If you aspire to be a star woman athlete but have no aspirations to appear in Playboy‘s Women of the Olympics issue, you are far better off being from South Africa than the United States. The Western media’s handling of the story of Caster Semenya, the gold-medal-winning 18-year-old South African runner, has been at best simplistic and at worst repellent. In a salacious, drooling tone, “Is she really a he?” is the extent of their curiosity. On various radio shows, I’ve been asked, “Why does she talk like a man?” No one defines what “a man” is supposed to talk like. Or, “Do you think she’s really a dude? Is this a Crying Game thing?” I’ve heard it all this week, and most of the questions say far more about the insecurities of the questioners than about Semenya’s situation.
It’s not just in the confederate confines of sports radio. I appeared on Campbell Brown’s CNN show, where my co-panelist, Dr. Jennifer Berman, said that suspicion of Semenya’s gender was justified because she is “8 feet tall” (she’s 5-foot-7). How an 18-year-old runner became Yao Ming in Dr. Berman’s mind was never addressed. This is hysteria, pure and simple, and it is born out of people’s own discomfort with women athletes who don’t conform to gender stereotypes.
In South Africa, however, the response could not be more different. Semenya was greeted by thousands of people in a celebration that included signs and songs from the antiapartheid struggle.
She was even embraced by former South African first lady Winnie Mandela. “We are here to tell the whole world how proud we are of our little girl,” Mandela told cheering fans. “They can write what they like–we are proud of her.”
As Patrick Bond, a leading South African global justice activist, said to me, “To order Semenya tested for gender seems about as reasonable as ordering IAAF officials like Philip Weiss tested for brain cells–which actually isn’t a bad idea given his recent off-field performance. And if Weiss doesn’t have a sufficient number of brain cells to know how to treat women athletes, it would only be fair to relieve him of his functions for the good of world athletics.”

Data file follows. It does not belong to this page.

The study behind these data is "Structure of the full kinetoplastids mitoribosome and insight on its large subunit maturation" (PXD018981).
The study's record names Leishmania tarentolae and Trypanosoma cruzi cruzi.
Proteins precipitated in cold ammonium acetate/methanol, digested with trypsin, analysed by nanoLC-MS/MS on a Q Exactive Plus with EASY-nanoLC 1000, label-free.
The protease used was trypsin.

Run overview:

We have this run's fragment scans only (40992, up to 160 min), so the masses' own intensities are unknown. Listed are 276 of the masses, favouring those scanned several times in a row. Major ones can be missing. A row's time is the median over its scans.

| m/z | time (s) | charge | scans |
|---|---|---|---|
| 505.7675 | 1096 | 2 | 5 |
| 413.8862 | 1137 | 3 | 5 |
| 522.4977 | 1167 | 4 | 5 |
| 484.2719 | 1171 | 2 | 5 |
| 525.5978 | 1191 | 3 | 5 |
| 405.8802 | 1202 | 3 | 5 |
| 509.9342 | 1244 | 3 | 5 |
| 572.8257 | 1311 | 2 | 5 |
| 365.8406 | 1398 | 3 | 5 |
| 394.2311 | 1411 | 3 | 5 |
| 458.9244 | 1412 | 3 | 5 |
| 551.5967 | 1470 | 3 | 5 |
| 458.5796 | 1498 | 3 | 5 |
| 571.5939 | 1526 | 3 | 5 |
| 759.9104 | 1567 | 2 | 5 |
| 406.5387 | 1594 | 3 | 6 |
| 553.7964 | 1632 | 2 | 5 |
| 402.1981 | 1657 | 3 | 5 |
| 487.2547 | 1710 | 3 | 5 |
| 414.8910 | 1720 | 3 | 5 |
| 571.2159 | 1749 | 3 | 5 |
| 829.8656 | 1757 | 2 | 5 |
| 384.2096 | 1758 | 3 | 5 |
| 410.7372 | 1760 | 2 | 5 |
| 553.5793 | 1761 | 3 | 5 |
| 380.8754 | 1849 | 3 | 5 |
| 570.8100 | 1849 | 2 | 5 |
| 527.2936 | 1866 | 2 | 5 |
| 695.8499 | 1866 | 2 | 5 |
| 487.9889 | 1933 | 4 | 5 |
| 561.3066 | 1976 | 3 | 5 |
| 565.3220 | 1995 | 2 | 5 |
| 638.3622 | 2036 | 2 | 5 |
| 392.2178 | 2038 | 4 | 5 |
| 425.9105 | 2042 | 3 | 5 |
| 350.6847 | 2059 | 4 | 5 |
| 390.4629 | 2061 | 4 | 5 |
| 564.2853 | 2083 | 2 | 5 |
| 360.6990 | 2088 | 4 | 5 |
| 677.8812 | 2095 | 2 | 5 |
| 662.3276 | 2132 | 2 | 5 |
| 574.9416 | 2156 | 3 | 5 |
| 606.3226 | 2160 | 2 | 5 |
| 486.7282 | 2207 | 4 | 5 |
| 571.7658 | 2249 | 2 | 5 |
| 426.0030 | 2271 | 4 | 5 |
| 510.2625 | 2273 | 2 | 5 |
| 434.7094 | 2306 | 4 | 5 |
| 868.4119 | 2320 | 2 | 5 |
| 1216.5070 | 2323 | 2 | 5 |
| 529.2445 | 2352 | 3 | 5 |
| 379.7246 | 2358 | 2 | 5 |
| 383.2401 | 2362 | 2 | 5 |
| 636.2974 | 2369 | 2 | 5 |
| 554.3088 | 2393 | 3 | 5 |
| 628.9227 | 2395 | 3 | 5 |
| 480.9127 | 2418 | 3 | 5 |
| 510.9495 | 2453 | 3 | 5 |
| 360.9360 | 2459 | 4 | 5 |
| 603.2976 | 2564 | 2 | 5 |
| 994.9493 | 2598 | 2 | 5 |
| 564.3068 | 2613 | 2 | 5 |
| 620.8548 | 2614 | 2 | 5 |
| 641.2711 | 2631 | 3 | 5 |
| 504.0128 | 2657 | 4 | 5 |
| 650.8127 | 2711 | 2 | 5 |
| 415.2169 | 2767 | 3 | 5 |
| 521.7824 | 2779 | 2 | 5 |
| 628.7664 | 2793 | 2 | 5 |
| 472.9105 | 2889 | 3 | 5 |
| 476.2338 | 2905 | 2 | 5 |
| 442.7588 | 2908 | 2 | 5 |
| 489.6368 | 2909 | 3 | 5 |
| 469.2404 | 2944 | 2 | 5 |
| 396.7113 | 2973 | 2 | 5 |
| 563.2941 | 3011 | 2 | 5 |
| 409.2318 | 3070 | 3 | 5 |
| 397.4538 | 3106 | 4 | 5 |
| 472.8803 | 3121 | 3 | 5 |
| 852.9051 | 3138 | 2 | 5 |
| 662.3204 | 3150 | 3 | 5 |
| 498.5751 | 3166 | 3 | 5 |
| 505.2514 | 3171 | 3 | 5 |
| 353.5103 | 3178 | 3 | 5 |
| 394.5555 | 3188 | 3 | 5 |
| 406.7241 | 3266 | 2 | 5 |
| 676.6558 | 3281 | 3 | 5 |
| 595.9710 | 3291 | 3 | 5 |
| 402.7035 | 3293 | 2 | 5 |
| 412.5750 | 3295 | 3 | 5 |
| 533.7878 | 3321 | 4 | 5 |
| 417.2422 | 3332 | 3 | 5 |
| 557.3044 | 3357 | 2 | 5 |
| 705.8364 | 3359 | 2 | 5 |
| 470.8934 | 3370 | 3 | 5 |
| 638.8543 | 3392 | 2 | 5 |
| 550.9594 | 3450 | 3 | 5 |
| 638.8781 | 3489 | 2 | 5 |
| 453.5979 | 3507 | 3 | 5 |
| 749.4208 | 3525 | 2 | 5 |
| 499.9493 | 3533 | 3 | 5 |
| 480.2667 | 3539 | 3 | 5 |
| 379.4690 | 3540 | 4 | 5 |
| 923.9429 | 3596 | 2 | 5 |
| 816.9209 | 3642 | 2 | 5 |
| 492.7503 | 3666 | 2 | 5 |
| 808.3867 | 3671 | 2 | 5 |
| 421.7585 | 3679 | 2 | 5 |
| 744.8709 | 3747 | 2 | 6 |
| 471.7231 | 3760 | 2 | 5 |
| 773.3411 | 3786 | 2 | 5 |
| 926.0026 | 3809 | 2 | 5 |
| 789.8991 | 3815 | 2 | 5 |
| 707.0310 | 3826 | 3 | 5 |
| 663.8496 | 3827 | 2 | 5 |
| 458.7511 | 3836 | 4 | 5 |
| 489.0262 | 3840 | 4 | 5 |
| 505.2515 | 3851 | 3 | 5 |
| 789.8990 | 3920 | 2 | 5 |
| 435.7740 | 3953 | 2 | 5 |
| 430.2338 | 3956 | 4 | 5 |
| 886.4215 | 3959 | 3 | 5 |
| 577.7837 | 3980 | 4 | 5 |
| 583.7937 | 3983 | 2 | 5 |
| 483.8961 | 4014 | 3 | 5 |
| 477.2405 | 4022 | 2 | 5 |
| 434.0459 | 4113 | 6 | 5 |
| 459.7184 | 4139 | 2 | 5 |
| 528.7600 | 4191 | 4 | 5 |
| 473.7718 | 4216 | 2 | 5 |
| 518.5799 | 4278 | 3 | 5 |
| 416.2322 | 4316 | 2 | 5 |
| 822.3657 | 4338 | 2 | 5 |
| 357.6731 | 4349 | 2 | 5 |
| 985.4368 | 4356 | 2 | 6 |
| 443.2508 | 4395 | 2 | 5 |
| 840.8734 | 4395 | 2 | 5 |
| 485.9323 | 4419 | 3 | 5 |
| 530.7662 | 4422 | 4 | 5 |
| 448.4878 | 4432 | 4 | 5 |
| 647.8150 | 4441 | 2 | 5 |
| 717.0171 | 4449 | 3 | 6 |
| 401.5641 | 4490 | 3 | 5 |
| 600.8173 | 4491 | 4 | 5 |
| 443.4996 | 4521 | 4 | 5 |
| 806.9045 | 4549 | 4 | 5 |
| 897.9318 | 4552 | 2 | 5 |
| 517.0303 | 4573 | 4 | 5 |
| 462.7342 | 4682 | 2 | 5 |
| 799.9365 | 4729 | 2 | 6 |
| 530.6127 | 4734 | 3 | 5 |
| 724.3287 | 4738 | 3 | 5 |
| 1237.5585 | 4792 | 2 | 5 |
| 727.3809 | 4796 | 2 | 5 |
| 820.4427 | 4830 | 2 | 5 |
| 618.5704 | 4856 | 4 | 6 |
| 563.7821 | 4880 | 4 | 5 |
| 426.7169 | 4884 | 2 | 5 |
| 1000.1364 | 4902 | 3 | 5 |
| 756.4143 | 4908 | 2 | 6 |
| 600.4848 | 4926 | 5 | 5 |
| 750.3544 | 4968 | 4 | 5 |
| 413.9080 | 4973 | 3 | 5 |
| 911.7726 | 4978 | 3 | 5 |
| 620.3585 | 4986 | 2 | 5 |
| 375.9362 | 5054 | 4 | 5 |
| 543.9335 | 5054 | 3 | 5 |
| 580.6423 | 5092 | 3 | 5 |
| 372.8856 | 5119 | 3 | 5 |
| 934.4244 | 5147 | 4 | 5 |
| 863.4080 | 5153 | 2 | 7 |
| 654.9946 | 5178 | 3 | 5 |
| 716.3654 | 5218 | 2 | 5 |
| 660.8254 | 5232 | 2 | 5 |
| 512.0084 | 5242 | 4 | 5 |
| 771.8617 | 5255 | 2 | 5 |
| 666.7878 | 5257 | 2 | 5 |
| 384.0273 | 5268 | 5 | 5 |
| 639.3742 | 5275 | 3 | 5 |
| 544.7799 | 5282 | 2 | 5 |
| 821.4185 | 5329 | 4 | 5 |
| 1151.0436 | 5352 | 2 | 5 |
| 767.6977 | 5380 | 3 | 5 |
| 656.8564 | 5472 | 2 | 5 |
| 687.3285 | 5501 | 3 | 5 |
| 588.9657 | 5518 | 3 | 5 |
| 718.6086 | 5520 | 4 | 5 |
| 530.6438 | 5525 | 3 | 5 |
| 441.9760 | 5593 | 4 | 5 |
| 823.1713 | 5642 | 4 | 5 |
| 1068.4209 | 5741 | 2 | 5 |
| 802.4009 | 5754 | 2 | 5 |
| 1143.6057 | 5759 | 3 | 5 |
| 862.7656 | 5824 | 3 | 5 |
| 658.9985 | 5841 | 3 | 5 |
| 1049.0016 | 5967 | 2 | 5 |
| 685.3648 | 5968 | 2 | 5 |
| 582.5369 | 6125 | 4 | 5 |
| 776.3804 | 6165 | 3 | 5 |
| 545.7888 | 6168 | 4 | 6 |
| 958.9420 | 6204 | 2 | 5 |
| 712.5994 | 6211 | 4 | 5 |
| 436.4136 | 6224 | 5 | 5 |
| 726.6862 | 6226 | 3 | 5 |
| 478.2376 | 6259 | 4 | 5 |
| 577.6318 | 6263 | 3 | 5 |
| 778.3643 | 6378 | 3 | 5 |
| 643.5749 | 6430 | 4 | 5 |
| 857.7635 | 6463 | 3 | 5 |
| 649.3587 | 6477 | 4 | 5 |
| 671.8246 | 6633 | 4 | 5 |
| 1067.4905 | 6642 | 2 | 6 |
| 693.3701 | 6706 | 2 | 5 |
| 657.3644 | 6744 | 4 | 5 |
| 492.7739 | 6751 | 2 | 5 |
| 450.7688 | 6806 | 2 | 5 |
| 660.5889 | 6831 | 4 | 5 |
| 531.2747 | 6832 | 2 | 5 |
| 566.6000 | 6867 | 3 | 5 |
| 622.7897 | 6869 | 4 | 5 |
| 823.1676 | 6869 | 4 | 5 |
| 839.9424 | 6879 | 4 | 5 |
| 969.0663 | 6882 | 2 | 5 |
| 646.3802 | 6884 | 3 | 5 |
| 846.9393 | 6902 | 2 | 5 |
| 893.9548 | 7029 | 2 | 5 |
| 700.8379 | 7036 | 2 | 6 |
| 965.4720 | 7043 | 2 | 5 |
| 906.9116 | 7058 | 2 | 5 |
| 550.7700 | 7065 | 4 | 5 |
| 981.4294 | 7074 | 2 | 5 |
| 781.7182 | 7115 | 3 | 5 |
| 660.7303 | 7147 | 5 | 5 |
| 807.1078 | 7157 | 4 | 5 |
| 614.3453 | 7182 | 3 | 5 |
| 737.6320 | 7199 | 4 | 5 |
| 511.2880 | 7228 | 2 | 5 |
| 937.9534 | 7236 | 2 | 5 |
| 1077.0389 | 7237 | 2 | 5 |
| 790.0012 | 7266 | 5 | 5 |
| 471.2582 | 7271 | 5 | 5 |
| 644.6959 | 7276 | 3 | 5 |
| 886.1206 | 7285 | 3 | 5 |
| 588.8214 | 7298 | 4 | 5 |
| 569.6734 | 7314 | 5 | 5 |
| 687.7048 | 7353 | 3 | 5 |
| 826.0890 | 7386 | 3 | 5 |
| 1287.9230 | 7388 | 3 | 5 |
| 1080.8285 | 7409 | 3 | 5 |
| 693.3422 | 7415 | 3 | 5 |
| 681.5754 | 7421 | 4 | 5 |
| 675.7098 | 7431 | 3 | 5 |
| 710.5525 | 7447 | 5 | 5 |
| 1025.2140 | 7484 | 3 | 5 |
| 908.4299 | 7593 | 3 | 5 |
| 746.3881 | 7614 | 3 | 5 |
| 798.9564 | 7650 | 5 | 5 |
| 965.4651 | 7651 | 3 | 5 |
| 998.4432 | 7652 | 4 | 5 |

It’s not just national political figures with global profiles who are embracing Semenya.
The people have rallied around her fiercely, particularly in the very rural, impoverished, subsistence-farming community where Semenya was raised. Her home village, Masehlong, has an unemployment rate near 80 percent. They only recently acquired electricity.
As The Guardian recently wrote:
The loyalty of Semenya’s friends and neighbours is striking. South Africa’s rural communities are typically regarded as bastions of social conservatism divided into traditional gender roles and expectations of femininity. But there is no evidence that Semenya, an androgynous tomboy who played football and wore trousers, was ostracised by her peers. Instead, they are shocked at what they perceive as the intolerance and prurience of western commentators.